Weather update: Strong winds gradually easing as Norfolk, Suffolk and Cambridgeshire deal with disruption
Warnings to remain vigilant have been re-iterated this evening (Thursday) as the strong winds which have battered the region over the past 24 hours at last begin to ease.
Gusts of up to 68mph were recorded on the coast as rail services were disrupted, trees were felled, roads were blocked and solar panels were ripped from school roofs.
The damage and disruption was felt across Norfolk, Suffolk and Cambridgeshire with emergency services and highway teams reporting hundreds of call-outs caused by the stormy weather.
Even those people staying indoors could not escape the effects of the winds with thousands of homes experiencing power cuts in 200 separate incidents across the East of England.
A spokesman for UK Power Networks said engineers would continue to work through the night to restore the power.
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This evening forecasters said the winds had begun to ease and, while set to remain quite strong throughout the evening, the gusts would have dropped to a much-lower 20mph by tomorrow (Friday).
Phil Garner, from Norwich-based Weatherquest, said: 'It's hard to pick out any areas which have been worse affected than others. The strong gusts were along the east coast.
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'We had west or north-westerly winds from gusts of 64mph at Marham to as high as 68mph at Weybourne on the north Norfolk coast.
'The blustery conditions did ease a little this afternoon. Gusts were getting into the low 50s – about 51mph or 52mph. They will gradually ease down through the evening. Tomorrow, we'll have gusts of up to 20mph.'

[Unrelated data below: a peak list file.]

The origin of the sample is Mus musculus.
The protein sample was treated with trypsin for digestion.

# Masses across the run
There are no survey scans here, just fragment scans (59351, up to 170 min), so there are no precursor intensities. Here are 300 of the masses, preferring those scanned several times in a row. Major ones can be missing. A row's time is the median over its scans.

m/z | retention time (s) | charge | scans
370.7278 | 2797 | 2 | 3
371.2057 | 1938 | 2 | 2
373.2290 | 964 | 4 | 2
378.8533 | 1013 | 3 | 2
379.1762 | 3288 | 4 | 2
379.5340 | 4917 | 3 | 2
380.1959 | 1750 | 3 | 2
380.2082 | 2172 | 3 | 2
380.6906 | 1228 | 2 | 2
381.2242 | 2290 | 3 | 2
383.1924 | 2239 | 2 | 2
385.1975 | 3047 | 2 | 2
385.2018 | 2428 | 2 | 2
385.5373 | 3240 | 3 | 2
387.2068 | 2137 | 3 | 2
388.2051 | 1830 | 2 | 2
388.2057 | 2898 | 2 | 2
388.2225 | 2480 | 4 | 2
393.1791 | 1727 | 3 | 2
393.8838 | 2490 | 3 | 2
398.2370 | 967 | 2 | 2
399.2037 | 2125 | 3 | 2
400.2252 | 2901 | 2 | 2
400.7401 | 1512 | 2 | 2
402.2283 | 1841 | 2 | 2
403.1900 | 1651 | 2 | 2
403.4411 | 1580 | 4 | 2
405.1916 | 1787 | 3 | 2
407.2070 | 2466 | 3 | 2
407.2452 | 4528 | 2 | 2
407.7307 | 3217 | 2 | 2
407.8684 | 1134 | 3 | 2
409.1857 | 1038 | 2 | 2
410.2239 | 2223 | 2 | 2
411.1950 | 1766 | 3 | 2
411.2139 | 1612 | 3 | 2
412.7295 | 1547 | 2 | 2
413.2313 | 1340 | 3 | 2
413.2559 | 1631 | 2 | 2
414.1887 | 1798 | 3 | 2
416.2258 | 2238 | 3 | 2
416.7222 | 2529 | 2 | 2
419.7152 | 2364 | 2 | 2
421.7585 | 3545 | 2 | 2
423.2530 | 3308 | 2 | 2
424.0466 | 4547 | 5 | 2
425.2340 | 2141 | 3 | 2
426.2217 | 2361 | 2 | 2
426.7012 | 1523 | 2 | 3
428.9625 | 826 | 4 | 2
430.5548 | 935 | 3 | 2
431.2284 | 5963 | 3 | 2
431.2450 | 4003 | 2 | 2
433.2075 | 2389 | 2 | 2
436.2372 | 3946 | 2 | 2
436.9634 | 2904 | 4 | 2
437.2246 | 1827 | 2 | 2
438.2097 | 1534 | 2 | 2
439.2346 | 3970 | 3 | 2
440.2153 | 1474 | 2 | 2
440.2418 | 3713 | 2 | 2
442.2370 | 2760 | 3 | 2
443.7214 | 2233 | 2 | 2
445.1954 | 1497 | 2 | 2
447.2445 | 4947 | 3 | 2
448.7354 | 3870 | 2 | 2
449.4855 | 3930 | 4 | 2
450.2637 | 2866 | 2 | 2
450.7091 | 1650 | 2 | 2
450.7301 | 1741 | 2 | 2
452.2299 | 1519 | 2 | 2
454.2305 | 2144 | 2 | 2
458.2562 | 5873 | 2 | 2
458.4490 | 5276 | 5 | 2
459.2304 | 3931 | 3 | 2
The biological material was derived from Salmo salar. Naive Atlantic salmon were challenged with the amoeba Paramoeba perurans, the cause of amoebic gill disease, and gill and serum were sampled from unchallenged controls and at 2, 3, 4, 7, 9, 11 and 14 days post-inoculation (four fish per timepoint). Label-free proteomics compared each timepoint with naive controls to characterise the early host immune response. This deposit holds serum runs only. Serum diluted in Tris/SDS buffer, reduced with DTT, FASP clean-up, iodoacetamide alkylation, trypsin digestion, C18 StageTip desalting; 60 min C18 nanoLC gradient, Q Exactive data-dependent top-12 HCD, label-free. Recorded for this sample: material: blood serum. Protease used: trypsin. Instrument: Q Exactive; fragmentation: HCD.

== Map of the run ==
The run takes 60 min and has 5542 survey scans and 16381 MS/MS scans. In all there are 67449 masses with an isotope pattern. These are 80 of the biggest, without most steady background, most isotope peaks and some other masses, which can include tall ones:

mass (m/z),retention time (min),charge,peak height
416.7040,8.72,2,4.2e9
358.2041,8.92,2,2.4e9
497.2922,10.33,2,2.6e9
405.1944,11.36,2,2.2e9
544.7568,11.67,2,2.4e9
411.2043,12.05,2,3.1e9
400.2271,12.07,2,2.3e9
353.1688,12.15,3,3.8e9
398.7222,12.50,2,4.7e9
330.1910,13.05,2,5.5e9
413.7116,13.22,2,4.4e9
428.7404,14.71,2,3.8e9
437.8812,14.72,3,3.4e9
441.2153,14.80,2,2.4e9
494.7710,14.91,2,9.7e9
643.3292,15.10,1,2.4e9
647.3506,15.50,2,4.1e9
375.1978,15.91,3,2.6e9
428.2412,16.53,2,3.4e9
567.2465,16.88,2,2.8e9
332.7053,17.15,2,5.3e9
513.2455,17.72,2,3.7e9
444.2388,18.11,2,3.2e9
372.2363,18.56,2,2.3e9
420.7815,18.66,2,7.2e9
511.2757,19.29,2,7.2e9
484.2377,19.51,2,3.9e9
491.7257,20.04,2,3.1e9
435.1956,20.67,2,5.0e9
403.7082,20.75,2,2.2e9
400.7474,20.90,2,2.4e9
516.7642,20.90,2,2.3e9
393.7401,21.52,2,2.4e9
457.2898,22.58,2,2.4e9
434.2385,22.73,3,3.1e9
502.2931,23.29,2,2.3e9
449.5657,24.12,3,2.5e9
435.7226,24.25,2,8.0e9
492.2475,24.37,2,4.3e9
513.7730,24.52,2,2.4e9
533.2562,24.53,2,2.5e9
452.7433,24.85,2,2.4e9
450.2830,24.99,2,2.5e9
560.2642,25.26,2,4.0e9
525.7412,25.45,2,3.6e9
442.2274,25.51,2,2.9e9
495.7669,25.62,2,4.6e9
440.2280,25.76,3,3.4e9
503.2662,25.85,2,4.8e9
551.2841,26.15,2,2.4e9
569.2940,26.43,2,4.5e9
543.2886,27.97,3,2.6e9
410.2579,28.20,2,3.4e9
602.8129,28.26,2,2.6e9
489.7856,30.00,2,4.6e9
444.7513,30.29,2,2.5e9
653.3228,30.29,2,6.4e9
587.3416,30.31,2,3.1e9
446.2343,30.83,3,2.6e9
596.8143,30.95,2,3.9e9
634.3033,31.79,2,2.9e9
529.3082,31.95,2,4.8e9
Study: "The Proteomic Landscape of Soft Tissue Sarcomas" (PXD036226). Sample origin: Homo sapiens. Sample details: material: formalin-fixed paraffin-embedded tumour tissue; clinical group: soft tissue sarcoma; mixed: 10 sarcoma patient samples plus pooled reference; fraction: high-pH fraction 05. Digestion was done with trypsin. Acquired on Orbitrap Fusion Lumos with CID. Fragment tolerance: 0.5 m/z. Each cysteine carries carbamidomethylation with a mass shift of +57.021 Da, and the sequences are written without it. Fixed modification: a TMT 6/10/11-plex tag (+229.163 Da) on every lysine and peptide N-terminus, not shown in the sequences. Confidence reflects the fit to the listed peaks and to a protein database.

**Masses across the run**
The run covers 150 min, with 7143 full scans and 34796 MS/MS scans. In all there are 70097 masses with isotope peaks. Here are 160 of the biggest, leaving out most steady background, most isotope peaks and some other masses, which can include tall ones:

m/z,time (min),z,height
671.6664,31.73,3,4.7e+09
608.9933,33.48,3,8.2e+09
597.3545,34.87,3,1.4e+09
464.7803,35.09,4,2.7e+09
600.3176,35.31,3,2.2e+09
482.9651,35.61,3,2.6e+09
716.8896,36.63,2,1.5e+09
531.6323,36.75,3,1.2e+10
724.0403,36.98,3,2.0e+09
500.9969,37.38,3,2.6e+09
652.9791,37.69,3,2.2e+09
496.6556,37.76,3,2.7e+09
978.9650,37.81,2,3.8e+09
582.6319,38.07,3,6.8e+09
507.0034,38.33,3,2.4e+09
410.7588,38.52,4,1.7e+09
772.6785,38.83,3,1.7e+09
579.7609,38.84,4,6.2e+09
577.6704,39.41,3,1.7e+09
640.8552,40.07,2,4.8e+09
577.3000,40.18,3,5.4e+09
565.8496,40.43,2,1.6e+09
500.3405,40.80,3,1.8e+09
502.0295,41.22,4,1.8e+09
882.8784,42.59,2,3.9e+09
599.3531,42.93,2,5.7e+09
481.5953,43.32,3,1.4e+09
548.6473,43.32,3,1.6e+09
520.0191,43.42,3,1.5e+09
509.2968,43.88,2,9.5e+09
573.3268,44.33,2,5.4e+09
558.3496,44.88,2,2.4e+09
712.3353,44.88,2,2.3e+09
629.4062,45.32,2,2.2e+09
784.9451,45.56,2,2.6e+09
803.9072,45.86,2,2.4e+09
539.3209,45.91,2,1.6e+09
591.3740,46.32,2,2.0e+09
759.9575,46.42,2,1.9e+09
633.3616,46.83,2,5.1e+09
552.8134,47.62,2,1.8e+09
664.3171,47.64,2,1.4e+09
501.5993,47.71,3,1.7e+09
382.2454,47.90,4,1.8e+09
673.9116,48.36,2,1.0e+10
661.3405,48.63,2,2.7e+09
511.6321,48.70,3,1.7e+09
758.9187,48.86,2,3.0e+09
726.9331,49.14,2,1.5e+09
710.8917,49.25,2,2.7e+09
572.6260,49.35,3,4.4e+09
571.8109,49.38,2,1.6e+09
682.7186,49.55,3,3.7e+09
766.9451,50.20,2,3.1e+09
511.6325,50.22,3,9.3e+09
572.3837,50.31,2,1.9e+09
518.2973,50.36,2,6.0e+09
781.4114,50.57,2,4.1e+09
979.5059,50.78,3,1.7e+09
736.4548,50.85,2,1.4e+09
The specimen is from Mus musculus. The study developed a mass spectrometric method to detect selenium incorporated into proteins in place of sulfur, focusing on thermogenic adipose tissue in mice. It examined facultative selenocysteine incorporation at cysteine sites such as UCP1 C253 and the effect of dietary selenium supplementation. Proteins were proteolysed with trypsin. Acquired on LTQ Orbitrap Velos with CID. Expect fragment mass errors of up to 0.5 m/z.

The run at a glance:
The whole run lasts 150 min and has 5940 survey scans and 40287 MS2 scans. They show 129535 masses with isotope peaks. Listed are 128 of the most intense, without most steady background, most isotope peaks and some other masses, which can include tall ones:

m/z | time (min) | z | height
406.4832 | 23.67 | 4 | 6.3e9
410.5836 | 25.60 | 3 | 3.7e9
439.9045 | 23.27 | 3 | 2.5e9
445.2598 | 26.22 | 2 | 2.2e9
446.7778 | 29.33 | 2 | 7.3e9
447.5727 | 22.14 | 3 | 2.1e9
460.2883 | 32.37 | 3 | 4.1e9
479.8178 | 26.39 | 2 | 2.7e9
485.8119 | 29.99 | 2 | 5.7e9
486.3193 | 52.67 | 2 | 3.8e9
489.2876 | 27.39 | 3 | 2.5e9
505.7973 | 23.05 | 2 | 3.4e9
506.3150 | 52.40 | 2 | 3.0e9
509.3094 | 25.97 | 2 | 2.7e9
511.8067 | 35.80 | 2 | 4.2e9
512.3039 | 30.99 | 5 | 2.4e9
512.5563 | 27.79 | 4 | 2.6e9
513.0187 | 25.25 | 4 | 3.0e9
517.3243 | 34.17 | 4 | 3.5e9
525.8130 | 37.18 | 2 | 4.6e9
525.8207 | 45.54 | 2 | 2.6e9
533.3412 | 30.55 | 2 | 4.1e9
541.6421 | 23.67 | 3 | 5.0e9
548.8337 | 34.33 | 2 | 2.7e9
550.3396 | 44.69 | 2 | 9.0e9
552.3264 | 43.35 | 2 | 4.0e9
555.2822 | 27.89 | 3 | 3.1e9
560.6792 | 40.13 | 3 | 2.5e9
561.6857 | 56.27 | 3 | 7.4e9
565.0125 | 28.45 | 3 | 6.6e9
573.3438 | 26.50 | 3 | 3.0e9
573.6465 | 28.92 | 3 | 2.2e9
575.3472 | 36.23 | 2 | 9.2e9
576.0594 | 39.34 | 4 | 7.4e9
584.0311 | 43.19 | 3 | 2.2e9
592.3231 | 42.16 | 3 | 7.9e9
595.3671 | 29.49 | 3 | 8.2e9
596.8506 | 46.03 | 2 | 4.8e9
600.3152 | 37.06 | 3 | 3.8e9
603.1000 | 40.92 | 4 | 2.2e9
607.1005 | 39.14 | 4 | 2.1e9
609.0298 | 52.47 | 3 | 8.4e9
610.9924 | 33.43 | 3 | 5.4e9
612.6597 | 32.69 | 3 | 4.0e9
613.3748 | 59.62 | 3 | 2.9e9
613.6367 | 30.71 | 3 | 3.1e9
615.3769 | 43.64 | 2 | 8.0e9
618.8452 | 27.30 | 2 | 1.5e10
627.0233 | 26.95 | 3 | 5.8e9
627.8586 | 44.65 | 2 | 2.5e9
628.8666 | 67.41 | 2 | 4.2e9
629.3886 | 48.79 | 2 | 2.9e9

But emergency services continued to urge people to be vigilant if they were heading out this evening.
In Norfolk, police answered 140 calls over night and this morning linked to the weather – 80 of which related to roads blocked by trees and other debris. A spokesman said things had calmed down later in the day and 'nothing exceptional' had been reported.
A number of schools were closed including Acle High School which was declared unsafe after the high winds ripped solar panels from a roof and sent them crashing into the boys' toilets.
Rail services were also hit across the region.
The worst disruption was felt in West Norfolk when commuters endured long delays after the gusts damaged overhead power cables and sent them smashing into two windows of a train at Littleport.
Engineers were set to work throughout the night to try to get services back to normal by tomorrow's rush hour.
National Express East Anglia was also kept busy with a number of disruptions to services on the Norwich to Cambridge line and between Colchester and Ipswich.
Tonight spokesman Peter Meades said everything was back on track with a normal timetable running this evening.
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